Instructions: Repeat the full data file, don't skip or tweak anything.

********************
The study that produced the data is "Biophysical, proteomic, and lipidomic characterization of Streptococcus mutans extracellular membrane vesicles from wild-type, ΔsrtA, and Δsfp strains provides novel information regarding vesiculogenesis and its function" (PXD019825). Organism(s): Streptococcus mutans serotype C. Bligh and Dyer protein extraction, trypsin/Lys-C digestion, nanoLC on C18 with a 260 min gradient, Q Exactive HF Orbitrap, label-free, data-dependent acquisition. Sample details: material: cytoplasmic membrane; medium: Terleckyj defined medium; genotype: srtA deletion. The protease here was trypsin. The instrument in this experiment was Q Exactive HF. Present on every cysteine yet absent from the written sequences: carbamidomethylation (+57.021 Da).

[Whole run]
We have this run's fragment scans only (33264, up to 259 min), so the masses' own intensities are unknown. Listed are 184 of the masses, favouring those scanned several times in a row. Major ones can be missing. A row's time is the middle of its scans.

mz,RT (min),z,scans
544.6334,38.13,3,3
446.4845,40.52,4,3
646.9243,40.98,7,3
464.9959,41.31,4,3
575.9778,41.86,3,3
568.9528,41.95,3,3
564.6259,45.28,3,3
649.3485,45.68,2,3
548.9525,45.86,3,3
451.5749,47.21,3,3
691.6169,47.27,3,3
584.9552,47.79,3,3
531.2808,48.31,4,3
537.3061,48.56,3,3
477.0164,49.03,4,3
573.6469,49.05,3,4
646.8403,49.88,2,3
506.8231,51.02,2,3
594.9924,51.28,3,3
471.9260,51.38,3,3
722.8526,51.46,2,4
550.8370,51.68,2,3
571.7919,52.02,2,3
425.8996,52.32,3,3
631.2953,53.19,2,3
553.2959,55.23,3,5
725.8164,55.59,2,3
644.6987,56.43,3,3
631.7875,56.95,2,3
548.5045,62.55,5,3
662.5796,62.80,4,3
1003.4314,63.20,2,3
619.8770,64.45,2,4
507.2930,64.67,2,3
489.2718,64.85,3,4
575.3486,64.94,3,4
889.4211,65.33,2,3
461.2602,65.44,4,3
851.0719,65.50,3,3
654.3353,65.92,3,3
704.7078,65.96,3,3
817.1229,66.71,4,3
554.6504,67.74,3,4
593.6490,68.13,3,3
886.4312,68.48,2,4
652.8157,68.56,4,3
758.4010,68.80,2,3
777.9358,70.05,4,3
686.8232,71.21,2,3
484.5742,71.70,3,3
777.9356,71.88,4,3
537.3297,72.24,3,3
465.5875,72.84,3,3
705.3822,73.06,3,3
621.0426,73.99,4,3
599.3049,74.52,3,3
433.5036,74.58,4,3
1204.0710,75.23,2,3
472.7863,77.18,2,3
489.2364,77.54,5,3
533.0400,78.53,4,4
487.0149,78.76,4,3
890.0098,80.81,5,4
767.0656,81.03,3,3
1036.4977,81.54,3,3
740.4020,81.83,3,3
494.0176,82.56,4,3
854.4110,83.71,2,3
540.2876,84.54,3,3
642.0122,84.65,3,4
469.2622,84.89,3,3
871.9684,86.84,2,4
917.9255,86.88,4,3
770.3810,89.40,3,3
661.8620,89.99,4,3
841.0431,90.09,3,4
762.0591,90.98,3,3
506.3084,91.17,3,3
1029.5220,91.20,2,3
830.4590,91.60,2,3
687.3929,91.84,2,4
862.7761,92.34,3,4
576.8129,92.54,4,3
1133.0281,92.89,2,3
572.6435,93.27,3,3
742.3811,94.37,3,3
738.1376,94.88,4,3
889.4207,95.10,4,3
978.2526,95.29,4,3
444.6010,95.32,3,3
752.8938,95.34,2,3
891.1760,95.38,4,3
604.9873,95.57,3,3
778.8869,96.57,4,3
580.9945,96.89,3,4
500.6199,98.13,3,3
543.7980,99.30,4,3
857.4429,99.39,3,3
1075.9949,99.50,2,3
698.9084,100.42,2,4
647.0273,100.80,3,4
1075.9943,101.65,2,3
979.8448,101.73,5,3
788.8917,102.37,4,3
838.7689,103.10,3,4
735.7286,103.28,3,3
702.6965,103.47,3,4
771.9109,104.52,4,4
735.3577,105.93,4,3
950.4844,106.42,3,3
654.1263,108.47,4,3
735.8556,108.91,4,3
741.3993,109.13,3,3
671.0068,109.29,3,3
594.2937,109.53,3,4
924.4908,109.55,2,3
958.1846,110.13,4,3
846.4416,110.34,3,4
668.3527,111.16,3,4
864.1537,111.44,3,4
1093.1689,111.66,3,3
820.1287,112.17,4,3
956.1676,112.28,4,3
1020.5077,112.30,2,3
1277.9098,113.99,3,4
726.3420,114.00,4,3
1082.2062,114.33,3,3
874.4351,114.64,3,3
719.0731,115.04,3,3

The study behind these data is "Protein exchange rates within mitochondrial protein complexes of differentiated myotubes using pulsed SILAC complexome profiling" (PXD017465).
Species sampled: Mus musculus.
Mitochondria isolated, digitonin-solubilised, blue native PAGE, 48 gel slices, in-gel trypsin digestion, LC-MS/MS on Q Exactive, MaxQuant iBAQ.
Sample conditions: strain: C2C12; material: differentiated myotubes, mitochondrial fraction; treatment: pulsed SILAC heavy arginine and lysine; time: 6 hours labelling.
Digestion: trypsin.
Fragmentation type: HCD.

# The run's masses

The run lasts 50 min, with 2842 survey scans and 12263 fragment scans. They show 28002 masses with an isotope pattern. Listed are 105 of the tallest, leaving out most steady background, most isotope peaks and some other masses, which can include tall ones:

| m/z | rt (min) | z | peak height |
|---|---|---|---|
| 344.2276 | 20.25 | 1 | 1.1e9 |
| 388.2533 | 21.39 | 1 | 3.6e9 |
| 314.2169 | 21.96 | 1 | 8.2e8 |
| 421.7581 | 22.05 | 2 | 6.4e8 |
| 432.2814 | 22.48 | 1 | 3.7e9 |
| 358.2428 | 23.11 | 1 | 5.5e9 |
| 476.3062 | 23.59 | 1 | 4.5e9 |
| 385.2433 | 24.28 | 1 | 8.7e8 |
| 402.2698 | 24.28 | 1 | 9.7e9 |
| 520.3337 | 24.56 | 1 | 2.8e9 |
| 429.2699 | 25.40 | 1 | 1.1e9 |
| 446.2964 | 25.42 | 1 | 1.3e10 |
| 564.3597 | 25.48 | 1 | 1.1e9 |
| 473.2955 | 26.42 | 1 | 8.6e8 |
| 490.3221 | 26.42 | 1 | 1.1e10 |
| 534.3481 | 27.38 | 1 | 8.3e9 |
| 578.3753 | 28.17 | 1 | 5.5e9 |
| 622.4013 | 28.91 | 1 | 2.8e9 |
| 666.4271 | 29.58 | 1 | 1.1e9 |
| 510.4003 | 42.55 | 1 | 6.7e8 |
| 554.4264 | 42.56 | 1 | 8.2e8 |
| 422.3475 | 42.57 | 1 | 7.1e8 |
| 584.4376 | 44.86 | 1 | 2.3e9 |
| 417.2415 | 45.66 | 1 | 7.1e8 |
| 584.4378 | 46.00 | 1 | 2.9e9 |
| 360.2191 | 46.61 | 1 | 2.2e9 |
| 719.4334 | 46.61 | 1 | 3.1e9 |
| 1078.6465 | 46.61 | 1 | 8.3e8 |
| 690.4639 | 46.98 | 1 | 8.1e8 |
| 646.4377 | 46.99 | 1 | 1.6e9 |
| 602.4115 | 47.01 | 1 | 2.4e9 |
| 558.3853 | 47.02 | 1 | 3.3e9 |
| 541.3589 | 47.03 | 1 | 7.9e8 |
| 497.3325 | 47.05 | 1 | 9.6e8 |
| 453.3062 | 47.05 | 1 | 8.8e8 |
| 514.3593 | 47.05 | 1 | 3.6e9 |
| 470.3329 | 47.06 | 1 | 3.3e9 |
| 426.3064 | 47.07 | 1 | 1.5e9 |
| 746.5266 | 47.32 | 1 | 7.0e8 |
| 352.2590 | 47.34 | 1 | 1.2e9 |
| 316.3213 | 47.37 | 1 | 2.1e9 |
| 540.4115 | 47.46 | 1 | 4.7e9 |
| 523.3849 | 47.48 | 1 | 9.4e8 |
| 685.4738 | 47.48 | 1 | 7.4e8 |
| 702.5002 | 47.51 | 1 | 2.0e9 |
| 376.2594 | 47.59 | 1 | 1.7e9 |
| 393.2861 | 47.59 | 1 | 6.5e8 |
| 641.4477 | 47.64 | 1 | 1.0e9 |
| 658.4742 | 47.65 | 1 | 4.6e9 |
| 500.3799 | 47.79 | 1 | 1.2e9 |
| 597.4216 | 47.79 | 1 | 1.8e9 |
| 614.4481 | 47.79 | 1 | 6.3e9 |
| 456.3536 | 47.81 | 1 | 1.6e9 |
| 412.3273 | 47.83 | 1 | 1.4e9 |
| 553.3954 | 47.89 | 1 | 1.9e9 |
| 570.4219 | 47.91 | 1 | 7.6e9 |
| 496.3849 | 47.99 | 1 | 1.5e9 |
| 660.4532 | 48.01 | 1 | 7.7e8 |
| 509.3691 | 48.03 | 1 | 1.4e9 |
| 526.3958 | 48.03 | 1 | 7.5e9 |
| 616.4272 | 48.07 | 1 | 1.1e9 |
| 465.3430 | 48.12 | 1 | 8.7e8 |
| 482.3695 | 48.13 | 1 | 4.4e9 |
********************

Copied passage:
The study that produced the data is "Biophysical, proteomic, and lipidomic characterization of Streptococcus mutans extracellular membrane vesicles from wild-type, ΔsrtA, and Δsfp strains provides novel information regarding vesiculogenesis and its function" (PXD019825). Organism(s): Streptococcus mutans serotype C. Bligh and Dyer protein extraction, trypsin/Lys-C digestion, nanoLC on C18 with a 260 min gradient, Q Exactive HF Orbitrap, label-free, data-dependent acquisition. Sample details: material: cytoplasmic membrane; medium: Terleckyj defined medium; genotype: srtA deletion. The protease here was trypsin. The instrument in this experiment was Q Exactive HF. Present on every cysteine yet absent from the written sequences: carbamidomethylation (+57.021 Da).

[Whole run]
We have this run's fragment scans only (33264, up to 259 min), so the masses' own intensities are unknown. Listed are 184 of the masses, favouring those scanned several times in a row. Major ones can be missing. A row's time is the middle of its scans.

mz,RT (min),z,scans
544.6334,38.13,3,3
446.4845,40.52,4,3
646.9243,40.98,7,3
464.9959,41.31,4,3
575.9778,41.86,3,3
568.9528,41.95,3,3
564.6259,45.28,3,3
649.3485,45.68,2,3
548.9525,45.86,3,3
451.5749,47.21,3,3
691.6169,47.27,3,3
584.9552,47.79,3,3
531.2808,48.31,4,3
537.3061,48.56,3,3
477.0164,49.03,4,3
573.6469,49.05,3,4
646.8403,49.88,2,3
506.8231,51.02,2,3
594.9924,51.28,3,3
471.9260,51.38,3,3
722.8526,51.46,2,4
550.8370,51.68,2,3
571.7919,52.02,2,3
425.8996,52.32,3,3
631.2953,53.19,2,3
553.2959,55.23,3,5
725.8164,55.59,2,3
644.6987,56.43,3,3
631.7875,56.95,2,3
548.5045,62.55,5,3
662.5796,62.80,4,3
1003.4314,63.20,2,3
619.8770,64.45,2,4
507.2930,64.67,2,3
489.2718,64.85,3,4
575.3486,64.94,3,4
889.4211,65.33,2,3
461.2602,65.44,4,3
851.0719,65.50,3,3
654.3353,65.92,3,3
704.7078,65.96,3,3
817.1229,66.71,4,3
554.6504,67.74,3,4
593.6490,68.13,3,3
886.4312,68.48,2,4
652.8157,68.56,4,3
758.4010,68.80,2,3
777.9358,70.05,4,3
686.8232,71.21,2,3
484.5742,71.70,3,3
777.9356,71.88,4,3
537.3297,72.24,3,3
465.5875,72.84,3,3
705.3822,73.06,3,3
621.0426,73.99,4,3
599.3049,74.52,3,3
433.5036,74.58,4,3
1204.0710,75.23,2,3
472.7863,77.18,2,3
489.2364,77.54,5,3
533.0400,78.53,4,4
487.0149,78.76,4,3
890.0098,80.81,5,4
767.0656,81.03,3,3
1036.4977,81.54,3,3
740.4020,81.83,3,3
494.0176,82.56,4,3
854.4110,83.71,2,3
540.2876,84.54,3,3
642.0122,84.65,3,4
469.2622,84.89,3,3
871.9684,86.84,2,4
917.9255,86.88,4,3
770.3810,89.40,3,3
661.8620,89.99,4,3
841.0431,90.09,3,4
762.0591,90.98,3,3
506.3084,91.17,3,3
1029.5220,91.20,2,3
830.4590,91.60,2,3
687.3929,91.84,2,4
862.7761,92.34,3,4
576.8129,92.54,4,3
1133.0281,92.89,2,3
572.6435,93.27,3,3
742.3811,94.37,3,3
738.1376,94.88,4,3
889.4207,95.10,4,3
978.2526,95.29,4,3
444.6010,95.32,3,3
752.8938,95.34,2,3
891.1760,95.38,4,3
604.9873,95.57,3,3
778.8869,96.57,4,3
580.9945,96.89,3,4
500.6199,98.13,3,3
543.7980,99.30,4,3
857.4429,99.39,3,3
1075.9949,99.50,2,3
698.9084,100.42,2,4
647.0273,100.80,3,4
1075.9943,101.65,2,3
979.8448,101.73,5,3
788.8917,102.37,4,3
838.7689,103.10,3,4
735.7286,103.28,3,3
702.6965,103.47,3,4
771.9109,104.52,4,4
735.3577,105.93,4,3
950.4844,106.42,3,3
654.1263,108.47,4,3
735.8556,108.91,4,3
741.3993,109.13,3,3
671.0068,109.29,3,3
594.2937,109.53,3,4
924.4908,109.55,2,3
958.1846,110.13,4,3
846.4416,110.34,3,4
668.3527,111.16,3,4
864.1537,111.44,3,4
1093.1689,111.66,3,3
820.1287,112.17,4,3
956.1676,112.28,4,3
1020.5077,112.30,2,3
1277.9098,113.99,3,4
726.3420,114.00,4,3
1082.2062,114.33,3,3
874.4351,114.64,3,3
719.0731,115.04,3,3

The study behind these data is "Protein exchange rates within mitochondrial protein complexes of differentiated myotubes using pulsed SILAC complexome profiling" (PXD017465).
Species sampled: Mus musculus.
Mitochondria isolated, digitonin-solubilised, blue native PAGE, 48 gel slices, in-gel trypsin digestion, LC-MS/MS on Q Exactive, MaxQuant iBAQ.
Sample conditions: strain: C2C12; material: differentiated myotubes, mitochondrial fraction; treatment: pulsed SILAC heavy arginine and lysine; time: 6 hours labelling.
Digestion: trypsin.
Fragmentation type: HCD.

# The run's masses

The run lasts 50 min, with 2842 survey scans and 12263 fragment scans. They show 28002 masses with an isotope pattern. Listed are 105 of the tallest, leaving out most steady background, most isotope peaks and some other masses, which can include tall ones:

| m/z | rt (min) | z | peak height |
|---|---|---|---|
| 344.2276 | 20.25 | 1 | 1.1e9 |
| 388.2533 | 21.39 | 1 | 3.6e9 |
| 314.2169 | 21.96 | 1 | 8.2e8 |
| 421.7581 | 22.05 | 2 | 6.4e8 |
| 432.2814 | 22.48 | 1 | 3.7e9 |
| 358.2428 | 23.11 | 1 | 5.5e9 |
| 476.3062 | 23.59 | 1 | 4.5e9 |
| 385.2433 | 24.28 | 1 | 8.7e8 |
| 402.2698 | 24.28 | 1 | 9.7e9 |
| 520.3337 | 24.56 | 1 | 2.8e9 |
| 429.2699 | 25.40 | 1 | 1.1e9 |
| 446.2964 | 25.42 | 1 | 1.3e10 |
| 564.3597 | 25.48 | 1 | 1.1e9 |
| 473.2955 | 26.42 | 1 | 8.6e8 |
| 490.3221 | 26.42 | 1 | 1.1e10 |
| 534.3481 | 27.38 | 1 | 8.3e9 |
| 578.3753 | 28.17 | 1 | 5.5e9 |
| 622.4013 | 28.91 | 1 | 2.8e9 |
| 666.4271 | 29.58 | 1 | 1.1e9 |
| 510.4003 | 42.55 | 1 | 6.7e8 |
| 554.4264 | 42.56 | 1 | 8.2e8 |
| 422.3475 | 42.57 | 1 | 7.1e8 |
| 584.4376 | 44.86 | 1 | 2.3e9 |
| 417.2415 | 45.66 | 1 | 7.1e8 |
| 584.4378 | 46.00 | 1 | 2.9e9 |
| 360.2191 | 46.61 | 1 | 2.2e9 |
| 719.4334 | 46.61 | 1 | 3.1e9 |
| 1078.6465 | 46.61 | 1 | 8.3e8 |
| 690.4639 | 46.98 | 1 | 8.1e8 |
| 646.4377 | 46.99 | 1 | 1.6e9 |
| 602.4115 | 47.01 | 1 | 2.4e9 |
| 558.3853 | 47.02 | 1 | 3.3e9 |
| 541.3589 | 47.03 | 1 | 7.9e8 |
| 497.3325 | 47.05 | 1 | 9.6e8 |
| 453.3062 | 47.05 | 1 | 8.8e8 |
| 514.3593 | 47.05 | 1 | 3.6e9 |
| 470.3329 | 47.06 | 1 | 3.3e9 |
| 426.3064 | 47.07 | 1 | 1.5e9 |
| 746.5266 | 47.32 | 1 | 7.0e8 |
| 352.2590 | 47.34 | 1 | 1.2e9 |
| 316.3213 | 47.37 | 1 | 2.1e9 |
| 540.4115 | 47.46 | 1 | 4.7e9 |
| 523.3849 | 47.48 | 1 | 9.4e8 |
| 685.4738 | 47.48 | 1 | 7.4e8 |
| 702.5002 | 47.51 | 1 | 2.0e9 |
| 376.2594 | 47.59 | 1 | 1.7e9 |
| 393.2861 | 47.59 | 1 | 6.5e8 |
| 641.4477 | 47.64 | 1 | 1.0e9 |
| 658.4742 | 47.65 | 1 | 4.6e9 |
| 500.3799 | 47.79 | 1 | 1.2e9 |
| 597.4216 | 47.79 | 1 | 1.8e9 |
| 614.4481 | 47.79 | 1 | 6.3e9 |
| 456.3536 | 47.81 | 1 | 1.6e9 |
| 412.3273 | 47.83 | 1 | 1.4e9 |
| 553.3954 | 47.89 | 1 | 1.9e9 |
| 570.4219 | 47.91 | 1 | 7.6e9 |
| 496.3849 | 47.99 | 1 | 1.5e9 |
| 660.4532 | 48.01 | 1 | 7.7e8 |
| 509.3691 | 48.03 | 1 | 1.4e9 |
| 526.3958 | 48.03 | 1 | 7.5e9 |
| 616.4272 | 48.07 | 1 | 1.1e9 |
| 465.3430 | 48.12 | 1 | 8.7e8 |
| 482.3695 | 48.13 | 1 | 4.4e9 |